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This may seem counter-intuitive, but owing more on your home mortgage can actually be a godsend in wither a Chapter 7 or Chapter 13 bankruptcy.  In a Chapter 7 bankruptcy, the Chapter 7 trustee is an individual appointed by the U.S. Trustee to administer your case.  This is a fancy way of saying this person is in charge of selling your non-exempt assets so he or she can distribute some funds to your unsecured creditors (medical bills, credit cards, etc.).  You see, immediately upon filing your petition, all your property is now property of the newly created bankruptcy estate, except of course for the property you can exempt under Georgia state law.  Exempt property is a dollar amount that you can shield from the grasp of creditors.  For instance, in Georgia, an individual can exempt up to $21,500 in his homestead.  This means that if the trustee were to sell your home for the benefit of your unsecured creditors, you would receive $21,500, if that much equity existed in your property.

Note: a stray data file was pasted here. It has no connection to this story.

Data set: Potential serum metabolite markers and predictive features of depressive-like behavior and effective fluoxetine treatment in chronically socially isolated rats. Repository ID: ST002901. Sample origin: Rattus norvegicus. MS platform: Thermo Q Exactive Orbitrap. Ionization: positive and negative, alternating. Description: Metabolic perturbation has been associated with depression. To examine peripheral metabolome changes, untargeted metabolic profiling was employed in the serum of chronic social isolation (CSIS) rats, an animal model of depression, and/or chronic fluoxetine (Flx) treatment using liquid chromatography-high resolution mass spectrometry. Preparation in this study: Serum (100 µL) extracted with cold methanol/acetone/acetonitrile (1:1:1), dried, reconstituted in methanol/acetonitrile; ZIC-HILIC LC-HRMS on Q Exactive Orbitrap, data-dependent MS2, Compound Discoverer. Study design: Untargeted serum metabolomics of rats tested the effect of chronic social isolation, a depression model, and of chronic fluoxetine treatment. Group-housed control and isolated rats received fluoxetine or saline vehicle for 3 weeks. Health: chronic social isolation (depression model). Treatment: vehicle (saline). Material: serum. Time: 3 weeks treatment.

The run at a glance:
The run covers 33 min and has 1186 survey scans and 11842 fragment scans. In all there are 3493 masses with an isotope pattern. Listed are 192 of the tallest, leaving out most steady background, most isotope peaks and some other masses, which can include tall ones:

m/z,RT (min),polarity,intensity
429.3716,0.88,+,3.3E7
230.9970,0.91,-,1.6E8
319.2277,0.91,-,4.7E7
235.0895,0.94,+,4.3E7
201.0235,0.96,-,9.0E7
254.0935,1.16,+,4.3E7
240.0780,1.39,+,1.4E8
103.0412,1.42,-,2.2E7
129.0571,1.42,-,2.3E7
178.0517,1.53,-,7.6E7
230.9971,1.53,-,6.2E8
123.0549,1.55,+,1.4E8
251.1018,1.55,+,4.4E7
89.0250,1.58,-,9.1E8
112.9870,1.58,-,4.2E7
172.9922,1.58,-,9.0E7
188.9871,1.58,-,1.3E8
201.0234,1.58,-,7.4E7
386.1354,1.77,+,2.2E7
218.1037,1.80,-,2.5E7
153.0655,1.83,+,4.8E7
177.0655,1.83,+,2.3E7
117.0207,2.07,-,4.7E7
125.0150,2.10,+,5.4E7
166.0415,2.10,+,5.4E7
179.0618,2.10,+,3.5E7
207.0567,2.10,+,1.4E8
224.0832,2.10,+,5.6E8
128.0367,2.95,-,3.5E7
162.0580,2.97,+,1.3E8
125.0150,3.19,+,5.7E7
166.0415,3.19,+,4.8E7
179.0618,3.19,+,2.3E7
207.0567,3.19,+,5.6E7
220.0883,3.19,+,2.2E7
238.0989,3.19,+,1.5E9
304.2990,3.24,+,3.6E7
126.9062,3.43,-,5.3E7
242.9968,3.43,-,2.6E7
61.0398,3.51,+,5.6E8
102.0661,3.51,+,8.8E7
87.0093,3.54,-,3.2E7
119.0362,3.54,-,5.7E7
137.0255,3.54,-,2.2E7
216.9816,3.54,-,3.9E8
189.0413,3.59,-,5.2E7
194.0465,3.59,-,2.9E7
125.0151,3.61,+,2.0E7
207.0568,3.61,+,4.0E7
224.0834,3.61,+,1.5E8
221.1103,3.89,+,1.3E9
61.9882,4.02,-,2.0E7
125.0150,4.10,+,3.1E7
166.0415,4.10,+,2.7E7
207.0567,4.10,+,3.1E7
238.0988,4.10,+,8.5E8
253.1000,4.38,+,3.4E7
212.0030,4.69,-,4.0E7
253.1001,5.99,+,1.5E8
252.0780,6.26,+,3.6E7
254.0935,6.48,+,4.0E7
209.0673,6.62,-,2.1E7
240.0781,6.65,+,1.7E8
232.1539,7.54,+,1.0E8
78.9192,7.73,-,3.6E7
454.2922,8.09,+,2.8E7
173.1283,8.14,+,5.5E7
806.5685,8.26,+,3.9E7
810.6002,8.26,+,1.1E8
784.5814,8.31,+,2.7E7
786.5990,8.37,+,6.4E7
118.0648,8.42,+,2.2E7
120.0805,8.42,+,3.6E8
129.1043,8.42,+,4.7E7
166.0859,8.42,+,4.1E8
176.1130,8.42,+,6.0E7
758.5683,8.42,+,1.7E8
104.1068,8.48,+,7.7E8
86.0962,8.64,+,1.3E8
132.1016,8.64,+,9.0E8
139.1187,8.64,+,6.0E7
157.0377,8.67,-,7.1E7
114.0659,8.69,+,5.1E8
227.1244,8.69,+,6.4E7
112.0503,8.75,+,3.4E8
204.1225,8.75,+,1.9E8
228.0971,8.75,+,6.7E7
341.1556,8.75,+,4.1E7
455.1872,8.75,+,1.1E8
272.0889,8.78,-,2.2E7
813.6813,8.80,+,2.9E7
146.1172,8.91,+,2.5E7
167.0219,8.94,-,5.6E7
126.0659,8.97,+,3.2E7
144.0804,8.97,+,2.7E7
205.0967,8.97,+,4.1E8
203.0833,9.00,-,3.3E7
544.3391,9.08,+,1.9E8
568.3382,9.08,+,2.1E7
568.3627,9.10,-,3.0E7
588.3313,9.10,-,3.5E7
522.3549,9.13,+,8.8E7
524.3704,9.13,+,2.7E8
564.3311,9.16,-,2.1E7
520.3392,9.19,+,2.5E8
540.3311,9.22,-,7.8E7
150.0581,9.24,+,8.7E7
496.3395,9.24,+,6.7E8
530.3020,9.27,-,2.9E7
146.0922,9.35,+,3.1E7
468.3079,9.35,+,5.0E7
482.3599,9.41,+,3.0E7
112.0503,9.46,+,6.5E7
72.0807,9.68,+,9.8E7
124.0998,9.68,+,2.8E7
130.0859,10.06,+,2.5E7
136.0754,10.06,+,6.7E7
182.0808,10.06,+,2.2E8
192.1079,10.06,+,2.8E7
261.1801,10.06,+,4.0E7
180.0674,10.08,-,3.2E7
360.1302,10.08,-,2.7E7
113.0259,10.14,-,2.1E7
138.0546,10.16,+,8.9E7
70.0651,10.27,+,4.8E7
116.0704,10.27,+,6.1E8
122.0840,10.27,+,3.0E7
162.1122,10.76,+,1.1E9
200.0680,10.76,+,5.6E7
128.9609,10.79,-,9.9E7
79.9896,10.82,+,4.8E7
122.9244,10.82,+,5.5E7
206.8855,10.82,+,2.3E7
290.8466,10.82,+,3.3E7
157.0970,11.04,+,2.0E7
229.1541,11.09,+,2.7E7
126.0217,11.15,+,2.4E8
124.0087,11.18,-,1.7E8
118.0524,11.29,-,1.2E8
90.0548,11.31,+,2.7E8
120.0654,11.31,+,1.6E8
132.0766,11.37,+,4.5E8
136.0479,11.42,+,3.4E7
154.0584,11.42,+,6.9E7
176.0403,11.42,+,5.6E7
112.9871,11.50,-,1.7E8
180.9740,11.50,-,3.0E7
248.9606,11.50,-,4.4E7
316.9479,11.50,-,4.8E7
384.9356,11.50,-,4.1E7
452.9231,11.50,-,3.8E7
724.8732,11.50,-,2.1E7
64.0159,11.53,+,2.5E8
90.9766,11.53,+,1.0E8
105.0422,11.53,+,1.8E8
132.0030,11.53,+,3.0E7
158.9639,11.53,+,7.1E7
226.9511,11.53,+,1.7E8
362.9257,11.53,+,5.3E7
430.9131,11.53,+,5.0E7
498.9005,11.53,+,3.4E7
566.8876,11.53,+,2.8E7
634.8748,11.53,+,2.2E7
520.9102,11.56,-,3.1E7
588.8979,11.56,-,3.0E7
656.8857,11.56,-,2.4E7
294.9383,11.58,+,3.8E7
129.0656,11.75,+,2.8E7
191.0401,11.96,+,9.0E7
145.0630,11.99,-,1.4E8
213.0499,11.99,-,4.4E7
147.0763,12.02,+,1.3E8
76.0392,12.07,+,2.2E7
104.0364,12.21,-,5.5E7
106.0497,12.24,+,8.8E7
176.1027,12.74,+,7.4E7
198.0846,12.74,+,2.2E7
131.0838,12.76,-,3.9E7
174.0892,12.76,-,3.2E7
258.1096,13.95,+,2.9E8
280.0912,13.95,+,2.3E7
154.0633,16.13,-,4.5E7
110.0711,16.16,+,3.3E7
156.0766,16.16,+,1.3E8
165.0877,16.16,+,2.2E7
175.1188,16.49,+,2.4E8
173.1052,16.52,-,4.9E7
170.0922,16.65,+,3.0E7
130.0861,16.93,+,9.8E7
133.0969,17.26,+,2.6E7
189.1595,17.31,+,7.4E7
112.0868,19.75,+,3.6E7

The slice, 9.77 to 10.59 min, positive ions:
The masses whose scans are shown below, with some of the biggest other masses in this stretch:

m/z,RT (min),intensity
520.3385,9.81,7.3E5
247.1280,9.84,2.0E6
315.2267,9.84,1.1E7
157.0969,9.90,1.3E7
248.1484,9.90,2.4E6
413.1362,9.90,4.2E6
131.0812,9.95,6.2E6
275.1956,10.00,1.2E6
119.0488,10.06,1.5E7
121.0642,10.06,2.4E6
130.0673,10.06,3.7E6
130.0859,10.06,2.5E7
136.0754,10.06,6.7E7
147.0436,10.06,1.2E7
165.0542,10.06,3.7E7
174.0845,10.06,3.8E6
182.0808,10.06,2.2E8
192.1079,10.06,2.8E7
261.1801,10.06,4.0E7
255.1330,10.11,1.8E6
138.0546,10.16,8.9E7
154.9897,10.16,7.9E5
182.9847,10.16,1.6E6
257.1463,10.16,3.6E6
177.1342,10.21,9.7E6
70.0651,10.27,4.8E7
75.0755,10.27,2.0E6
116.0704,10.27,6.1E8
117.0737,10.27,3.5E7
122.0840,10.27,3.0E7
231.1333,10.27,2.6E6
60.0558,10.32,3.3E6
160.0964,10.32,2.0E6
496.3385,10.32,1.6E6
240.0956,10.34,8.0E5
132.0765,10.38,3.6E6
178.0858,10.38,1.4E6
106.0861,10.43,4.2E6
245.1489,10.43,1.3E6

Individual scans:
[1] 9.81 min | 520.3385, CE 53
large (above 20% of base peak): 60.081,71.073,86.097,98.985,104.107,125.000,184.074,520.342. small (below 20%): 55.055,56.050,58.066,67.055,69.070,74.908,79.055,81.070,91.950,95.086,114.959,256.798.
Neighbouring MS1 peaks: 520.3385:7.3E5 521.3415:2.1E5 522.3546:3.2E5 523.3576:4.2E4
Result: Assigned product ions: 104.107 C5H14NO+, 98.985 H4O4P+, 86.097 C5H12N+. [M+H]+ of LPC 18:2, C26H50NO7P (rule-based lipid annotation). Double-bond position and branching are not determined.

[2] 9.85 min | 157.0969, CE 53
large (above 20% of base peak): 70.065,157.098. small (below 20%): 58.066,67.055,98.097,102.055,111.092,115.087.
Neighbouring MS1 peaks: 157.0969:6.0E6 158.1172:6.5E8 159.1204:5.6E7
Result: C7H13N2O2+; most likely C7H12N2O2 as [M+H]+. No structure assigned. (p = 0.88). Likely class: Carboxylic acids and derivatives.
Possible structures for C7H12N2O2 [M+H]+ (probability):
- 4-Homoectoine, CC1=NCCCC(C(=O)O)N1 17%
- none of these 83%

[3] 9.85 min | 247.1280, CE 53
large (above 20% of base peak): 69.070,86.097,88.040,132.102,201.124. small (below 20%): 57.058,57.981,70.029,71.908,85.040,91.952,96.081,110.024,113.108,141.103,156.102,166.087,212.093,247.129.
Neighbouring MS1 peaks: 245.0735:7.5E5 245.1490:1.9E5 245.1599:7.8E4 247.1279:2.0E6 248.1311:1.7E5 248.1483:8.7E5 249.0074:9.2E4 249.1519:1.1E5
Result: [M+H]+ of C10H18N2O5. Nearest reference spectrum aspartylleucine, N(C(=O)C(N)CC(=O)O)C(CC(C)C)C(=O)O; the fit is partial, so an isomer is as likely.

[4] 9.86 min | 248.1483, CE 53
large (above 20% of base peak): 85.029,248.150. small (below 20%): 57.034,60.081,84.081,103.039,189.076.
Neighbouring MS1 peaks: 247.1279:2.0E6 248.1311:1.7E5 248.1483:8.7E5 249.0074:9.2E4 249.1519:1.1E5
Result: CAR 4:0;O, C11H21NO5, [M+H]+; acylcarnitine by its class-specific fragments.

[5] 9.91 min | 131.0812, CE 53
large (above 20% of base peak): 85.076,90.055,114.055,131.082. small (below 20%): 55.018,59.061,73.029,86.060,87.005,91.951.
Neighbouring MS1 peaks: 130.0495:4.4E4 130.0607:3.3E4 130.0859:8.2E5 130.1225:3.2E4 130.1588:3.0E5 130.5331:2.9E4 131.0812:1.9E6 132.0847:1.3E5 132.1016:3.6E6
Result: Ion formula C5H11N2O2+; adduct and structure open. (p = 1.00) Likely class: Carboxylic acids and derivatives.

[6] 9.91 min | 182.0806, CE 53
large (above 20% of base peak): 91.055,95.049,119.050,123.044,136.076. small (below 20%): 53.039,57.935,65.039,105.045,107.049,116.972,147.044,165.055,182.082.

So how does owing more to your mortgage lender help you? Because liens survive bankruptcy, and the mortgage lender is deemed to have a lien equal to the amount that you owe.  For example, if you own a house that is worth $200,000 but only owe $100,000 to your mortgage lender, you will have $100,000 in equity.  Because the trustee of the bankruptcy estate is now the new owner of this equity, he or she may sell it to recover the $100,000 to be distributed to your creditors.  In reality, out of the $100,000, you would receive $21,500, and your creditors would receive whatever is left over after costs of sale and the trustee’s administrative fees are tacked on.  If you were to owe $195,000 to your mortage lender, the trustee would not be interested in selling your home since the equity and amount owed to the lender would eat into all the sales proceeds.

In a Chapter 13, you would propose a plan to pay back your creditors over a 3 to 5 year period.  One caveat is that you must pay back your creditors at least as much as they would receive if you had filed a Chapter 7.  Using the above example, if you were to have $100,000 in equity in you home, you would have to pay back at least $70,000 ($100,000 minus $21,500 exemption minus administrative costs) to your unsecured creditors over a 5 year period.  If you did not have any equity in your home, you could get by with only paying back a fraction of that to your creditors.

Posted by Atlanta Bankruptcy Attorney Will B. Geer.